The focus of intangible economic loss for jury compensation. To help set guidelines to direct jury awards for Intangible Economic Losses in product liability suits, many state courts have set caps on jury awards based on severity of injury. The caps not only seek to eliminate overzealous, large pain and suffering awards, but also seek to standardize and guide awards who have previously been shortchanged on average. For example, young adults with no children or spouses have been consistently under-awarded in Intangible Economic Losses compensation when compared to older adults with families or children hurt by defective products.
Forensic Economists have studied the matter of pain and suffering tort with regard to product liability cases, and have published models based on the plaintiff's background, injury type, and severity of injury. Cross referencing the three categories has led to establishment of general criteria in the hopes of producing a model to guide juries and courts in their decision making as well as to set a standard for the appropriateness of Intangible Economic Losses awards.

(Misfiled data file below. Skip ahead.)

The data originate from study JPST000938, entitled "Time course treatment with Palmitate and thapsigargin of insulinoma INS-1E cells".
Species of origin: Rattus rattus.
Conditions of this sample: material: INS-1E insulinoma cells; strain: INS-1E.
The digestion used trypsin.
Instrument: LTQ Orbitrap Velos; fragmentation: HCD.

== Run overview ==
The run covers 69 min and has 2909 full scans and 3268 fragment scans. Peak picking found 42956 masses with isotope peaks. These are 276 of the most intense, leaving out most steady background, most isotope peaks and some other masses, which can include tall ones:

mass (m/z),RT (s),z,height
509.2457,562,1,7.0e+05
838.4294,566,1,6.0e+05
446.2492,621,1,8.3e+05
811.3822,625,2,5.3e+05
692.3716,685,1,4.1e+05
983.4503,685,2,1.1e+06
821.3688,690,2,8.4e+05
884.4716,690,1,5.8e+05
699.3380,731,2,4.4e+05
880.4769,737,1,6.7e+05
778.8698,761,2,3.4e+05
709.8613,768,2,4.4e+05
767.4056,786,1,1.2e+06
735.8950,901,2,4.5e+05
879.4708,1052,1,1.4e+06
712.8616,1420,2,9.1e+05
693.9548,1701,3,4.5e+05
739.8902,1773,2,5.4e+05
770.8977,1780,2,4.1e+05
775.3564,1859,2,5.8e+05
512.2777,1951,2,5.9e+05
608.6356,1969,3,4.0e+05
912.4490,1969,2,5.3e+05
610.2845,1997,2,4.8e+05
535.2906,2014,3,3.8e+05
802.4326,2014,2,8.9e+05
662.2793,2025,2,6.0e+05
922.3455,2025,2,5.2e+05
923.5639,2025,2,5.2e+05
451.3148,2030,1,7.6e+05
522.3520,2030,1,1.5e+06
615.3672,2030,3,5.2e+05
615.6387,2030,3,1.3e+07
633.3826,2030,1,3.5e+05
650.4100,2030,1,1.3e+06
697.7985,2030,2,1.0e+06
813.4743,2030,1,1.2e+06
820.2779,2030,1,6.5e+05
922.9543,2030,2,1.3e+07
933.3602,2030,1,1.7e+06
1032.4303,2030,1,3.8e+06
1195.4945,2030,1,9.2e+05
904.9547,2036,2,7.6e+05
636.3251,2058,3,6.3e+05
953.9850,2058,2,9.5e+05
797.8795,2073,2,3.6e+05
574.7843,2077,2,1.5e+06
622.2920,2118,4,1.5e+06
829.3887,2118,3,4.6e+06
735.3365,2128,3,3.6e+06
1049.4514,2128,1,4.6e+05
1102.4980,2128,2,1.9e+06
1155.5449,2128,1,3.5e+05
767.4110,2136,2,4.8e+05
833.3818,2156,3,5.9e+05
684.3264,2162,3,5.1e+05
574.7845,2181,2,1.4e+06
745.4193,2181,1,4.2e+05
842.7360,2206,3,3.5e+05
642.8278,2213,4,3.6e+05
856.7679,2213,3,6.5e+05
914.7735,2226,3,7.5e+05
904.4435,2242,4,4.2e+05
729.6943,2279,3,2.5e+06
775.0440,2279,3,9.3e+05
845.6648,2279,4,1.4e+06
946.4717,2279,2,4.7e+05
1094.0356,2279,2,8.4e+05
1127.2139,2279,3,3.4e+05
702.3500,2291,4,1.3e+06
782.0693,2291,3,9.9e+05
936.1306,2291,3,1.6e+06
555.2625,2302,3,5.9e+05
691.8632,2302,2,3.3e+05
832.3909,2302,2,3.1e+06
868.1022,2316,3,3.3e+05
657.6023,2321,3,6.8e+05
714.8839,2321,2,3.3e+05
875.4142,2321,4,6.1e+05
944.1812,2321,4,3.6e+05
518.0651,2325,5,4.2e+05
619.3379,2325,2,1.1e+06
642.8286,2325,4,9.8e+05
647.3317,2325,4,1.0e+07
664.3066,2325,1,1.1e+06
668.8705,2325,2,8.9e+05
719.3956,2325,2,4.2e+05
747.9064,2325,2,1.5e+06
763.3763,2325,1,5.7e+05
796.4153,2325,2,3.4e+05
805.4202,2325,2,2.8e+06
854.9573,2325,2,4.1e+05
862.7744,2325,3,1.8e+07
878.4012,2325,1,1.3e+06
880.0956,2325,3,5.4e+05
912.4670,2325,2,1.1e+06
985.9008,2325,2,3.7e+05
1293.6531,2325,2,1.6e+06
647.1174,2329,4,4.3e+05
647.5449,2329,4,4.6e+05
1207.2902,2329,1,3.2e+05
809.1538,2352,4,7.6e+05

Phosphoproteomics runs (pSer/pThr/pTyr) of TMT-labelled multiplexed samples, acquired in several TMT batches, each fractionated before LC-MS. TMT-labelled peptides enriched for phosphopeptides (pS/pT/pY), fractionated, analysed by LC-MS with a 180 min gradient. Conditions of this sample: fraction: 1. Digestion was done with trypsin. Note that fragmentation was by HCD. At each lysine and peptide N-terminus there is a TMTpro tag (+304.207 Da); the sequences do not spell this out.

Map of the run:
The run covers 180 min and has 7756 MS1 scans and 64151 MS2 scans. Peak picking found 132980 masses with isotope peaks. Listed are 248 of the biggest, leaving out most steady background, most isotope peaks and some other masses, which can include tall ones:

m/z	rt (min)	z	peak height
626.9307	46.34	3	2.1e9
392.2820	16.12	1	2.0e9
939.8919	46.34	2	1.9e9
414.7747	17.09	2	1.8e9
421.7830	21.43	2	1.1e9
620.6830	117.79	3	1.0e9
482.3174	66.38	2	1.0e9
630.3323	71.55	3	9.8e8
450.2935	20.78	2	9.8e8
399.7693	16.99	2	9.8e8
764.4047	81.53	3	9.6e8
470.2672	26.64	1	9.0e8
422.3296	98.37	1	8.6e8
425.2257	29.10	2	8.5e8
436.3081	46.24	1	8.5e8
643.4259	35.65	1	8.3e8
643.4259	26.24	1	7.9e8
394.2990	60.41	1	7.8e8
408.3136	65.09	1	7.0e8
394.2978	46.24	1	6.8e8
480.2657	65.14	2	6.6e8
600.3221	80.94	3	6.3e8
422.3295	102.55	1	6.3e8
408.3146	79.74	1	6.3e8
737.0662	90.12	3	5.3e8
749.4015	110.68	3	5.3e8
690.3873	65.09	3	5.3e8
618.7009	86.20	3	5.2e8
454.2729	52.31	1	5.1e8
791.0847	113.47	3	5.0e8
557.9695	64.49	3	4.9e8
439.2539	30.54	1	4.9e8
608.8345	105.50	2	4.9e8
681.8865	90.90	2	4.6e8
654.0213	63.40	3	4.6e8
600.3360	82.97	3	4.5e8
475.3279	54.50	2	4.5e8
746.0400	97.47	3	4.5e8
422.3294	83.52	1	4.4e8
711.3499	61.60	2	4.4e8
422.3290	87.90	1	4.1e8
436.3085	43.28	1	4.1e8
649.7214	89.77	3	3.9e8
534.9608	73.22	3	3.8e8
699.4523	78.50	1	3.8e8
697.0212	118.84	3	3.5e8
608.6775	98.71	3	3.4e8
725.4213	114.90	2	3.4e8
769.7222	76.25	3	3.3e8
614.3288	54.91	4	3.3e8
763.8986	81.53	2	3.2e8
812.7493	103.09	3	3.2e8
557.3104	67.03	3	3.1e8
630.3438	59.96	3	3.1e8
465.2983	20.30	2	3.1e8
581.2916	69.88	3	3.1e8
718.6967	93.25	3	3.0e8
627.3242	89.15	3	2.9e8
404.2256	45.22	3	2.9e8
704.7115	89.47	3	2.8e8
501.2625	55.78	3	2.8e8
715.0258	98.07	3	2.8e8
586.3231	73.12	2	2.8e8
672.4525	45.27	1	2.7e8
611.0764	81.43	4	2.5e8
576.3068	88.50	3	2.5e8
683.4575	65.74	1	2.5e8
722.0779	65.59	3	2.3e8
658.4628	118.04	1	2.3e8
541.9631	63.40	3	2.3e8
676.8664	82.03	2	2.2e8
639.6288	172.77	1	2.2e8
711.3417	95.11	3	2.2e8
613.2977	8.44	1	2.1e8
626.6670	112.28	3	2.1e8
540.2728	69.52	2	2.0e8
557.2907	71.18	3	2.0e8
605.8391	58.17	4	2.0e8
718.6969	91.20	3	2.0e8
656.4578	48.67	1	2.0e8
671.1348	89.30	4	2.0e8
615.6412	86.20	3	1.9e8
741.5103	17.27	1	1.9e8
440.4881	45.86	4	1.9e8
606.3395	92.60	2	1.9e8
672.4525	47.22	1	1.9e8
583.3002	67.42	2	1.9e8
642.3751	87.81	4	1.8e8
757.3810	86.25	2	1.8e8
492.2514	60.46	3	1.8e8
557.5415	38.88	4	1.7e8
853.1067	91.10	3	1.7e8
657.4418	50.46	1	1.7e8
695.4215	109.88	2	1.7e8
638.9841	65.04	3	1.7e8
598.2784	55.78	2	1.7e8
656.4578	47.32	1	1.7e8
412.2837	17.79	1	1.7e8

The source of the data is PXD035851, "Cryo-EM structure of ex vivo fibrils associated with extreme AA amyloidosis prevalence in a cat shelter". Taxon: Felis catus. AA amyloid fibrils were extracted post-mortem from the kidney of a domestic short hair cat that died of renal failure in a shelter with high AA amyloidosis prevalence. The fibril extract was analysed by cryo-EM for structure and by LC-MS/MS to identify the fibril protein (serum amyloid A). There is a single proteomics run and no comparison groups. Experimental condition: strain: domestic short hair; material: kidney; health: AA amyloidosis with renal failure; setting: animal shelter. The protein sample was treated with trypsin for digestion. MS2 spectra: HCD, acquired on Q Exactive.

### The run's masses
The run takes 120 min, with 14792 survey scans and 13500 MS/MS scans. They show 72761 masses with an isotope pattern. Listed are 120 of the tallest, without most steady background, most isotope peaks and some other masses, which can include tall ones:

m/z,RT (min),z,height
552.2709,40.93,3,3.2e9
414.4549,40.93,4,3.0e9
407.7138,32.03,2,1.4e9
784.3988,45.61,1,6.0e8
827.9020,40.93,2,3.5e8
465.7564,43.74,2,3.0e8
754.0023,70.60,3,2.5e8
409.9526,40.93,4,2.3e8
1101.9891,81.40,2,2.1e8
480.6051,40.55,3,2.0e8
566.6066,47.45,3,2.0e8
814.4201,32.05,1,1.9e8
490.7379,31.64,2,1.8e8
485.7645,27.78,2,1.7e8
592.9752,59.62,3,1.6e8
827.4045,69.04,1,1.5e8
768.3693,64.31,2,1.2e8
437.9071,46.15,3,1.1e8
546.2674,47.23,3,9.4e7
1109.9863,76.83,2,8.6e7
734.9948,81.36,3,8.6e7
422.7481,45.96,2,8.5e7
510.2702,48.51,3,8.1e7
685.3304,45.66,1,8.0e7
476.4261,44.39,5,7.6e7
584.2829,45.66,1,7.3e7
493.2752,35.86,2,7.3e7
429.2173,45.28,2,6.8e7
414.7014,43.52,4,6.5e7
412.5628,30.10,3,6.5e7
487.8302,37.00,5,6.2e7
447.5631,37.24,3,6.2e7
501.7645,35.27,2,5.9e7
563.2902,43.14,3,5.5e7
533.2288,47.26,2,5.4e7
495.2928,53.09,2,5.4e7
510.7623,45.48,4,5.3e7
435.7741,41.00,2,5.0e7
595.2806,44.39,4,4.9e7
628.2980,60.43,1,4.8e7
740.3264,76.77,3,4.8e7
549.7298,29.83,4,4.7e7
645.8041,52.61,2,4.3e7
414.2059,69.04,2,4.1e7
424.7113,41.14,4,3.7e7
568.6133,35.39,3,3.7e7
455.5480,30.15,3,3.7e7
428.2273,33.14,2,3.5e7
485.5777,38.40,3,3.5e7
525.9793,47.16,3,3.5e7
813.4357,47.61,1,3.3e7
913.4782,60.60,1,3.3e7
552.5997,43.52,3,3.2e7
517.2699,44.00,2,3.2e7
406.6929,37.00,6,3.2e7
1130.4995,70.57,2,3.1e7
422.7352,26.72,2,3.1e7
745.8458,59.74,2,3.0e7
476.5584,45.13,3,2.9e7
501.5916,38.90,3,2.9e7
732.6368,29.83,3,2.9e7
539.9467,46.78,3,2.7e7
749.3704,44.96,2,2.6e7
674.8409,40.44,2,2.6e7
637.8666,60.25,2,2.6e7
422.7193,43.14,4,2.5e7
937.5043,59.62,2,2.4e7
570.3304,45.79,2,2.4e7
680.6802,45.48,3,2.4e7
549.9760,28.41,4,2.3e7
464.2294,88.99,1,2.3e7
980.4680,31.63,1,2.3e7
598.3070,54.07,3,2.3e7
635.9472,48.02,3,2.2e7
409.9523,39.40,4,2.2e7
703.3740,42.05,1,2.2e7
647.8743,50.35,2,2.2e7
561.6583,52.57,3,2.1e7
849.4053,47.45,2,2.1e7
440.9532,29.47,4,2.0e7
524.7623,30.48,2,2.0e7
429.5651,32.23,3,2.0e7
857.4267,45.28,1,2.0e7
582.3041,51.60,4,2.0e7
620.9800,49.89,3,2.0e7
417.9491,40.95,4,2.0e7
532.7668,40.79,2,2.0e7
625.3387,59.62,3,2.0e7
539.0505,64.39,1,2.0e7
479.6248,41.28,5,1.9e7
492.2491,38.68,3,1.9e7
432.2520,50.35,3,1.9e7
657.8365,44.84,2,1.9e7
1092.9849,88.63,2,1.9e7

Details of the study stipulate that the lowest category of awards deal with product liability related injuries of the hands, shoulders and legs of young adults, with pain and suffering awards averaging thirty five thousand per case. Conversely, the largest awards deal with burns covering 25% or more of the bodies of married middle-aged men with children, and result in an average award of three hundred fifteen thousand USD.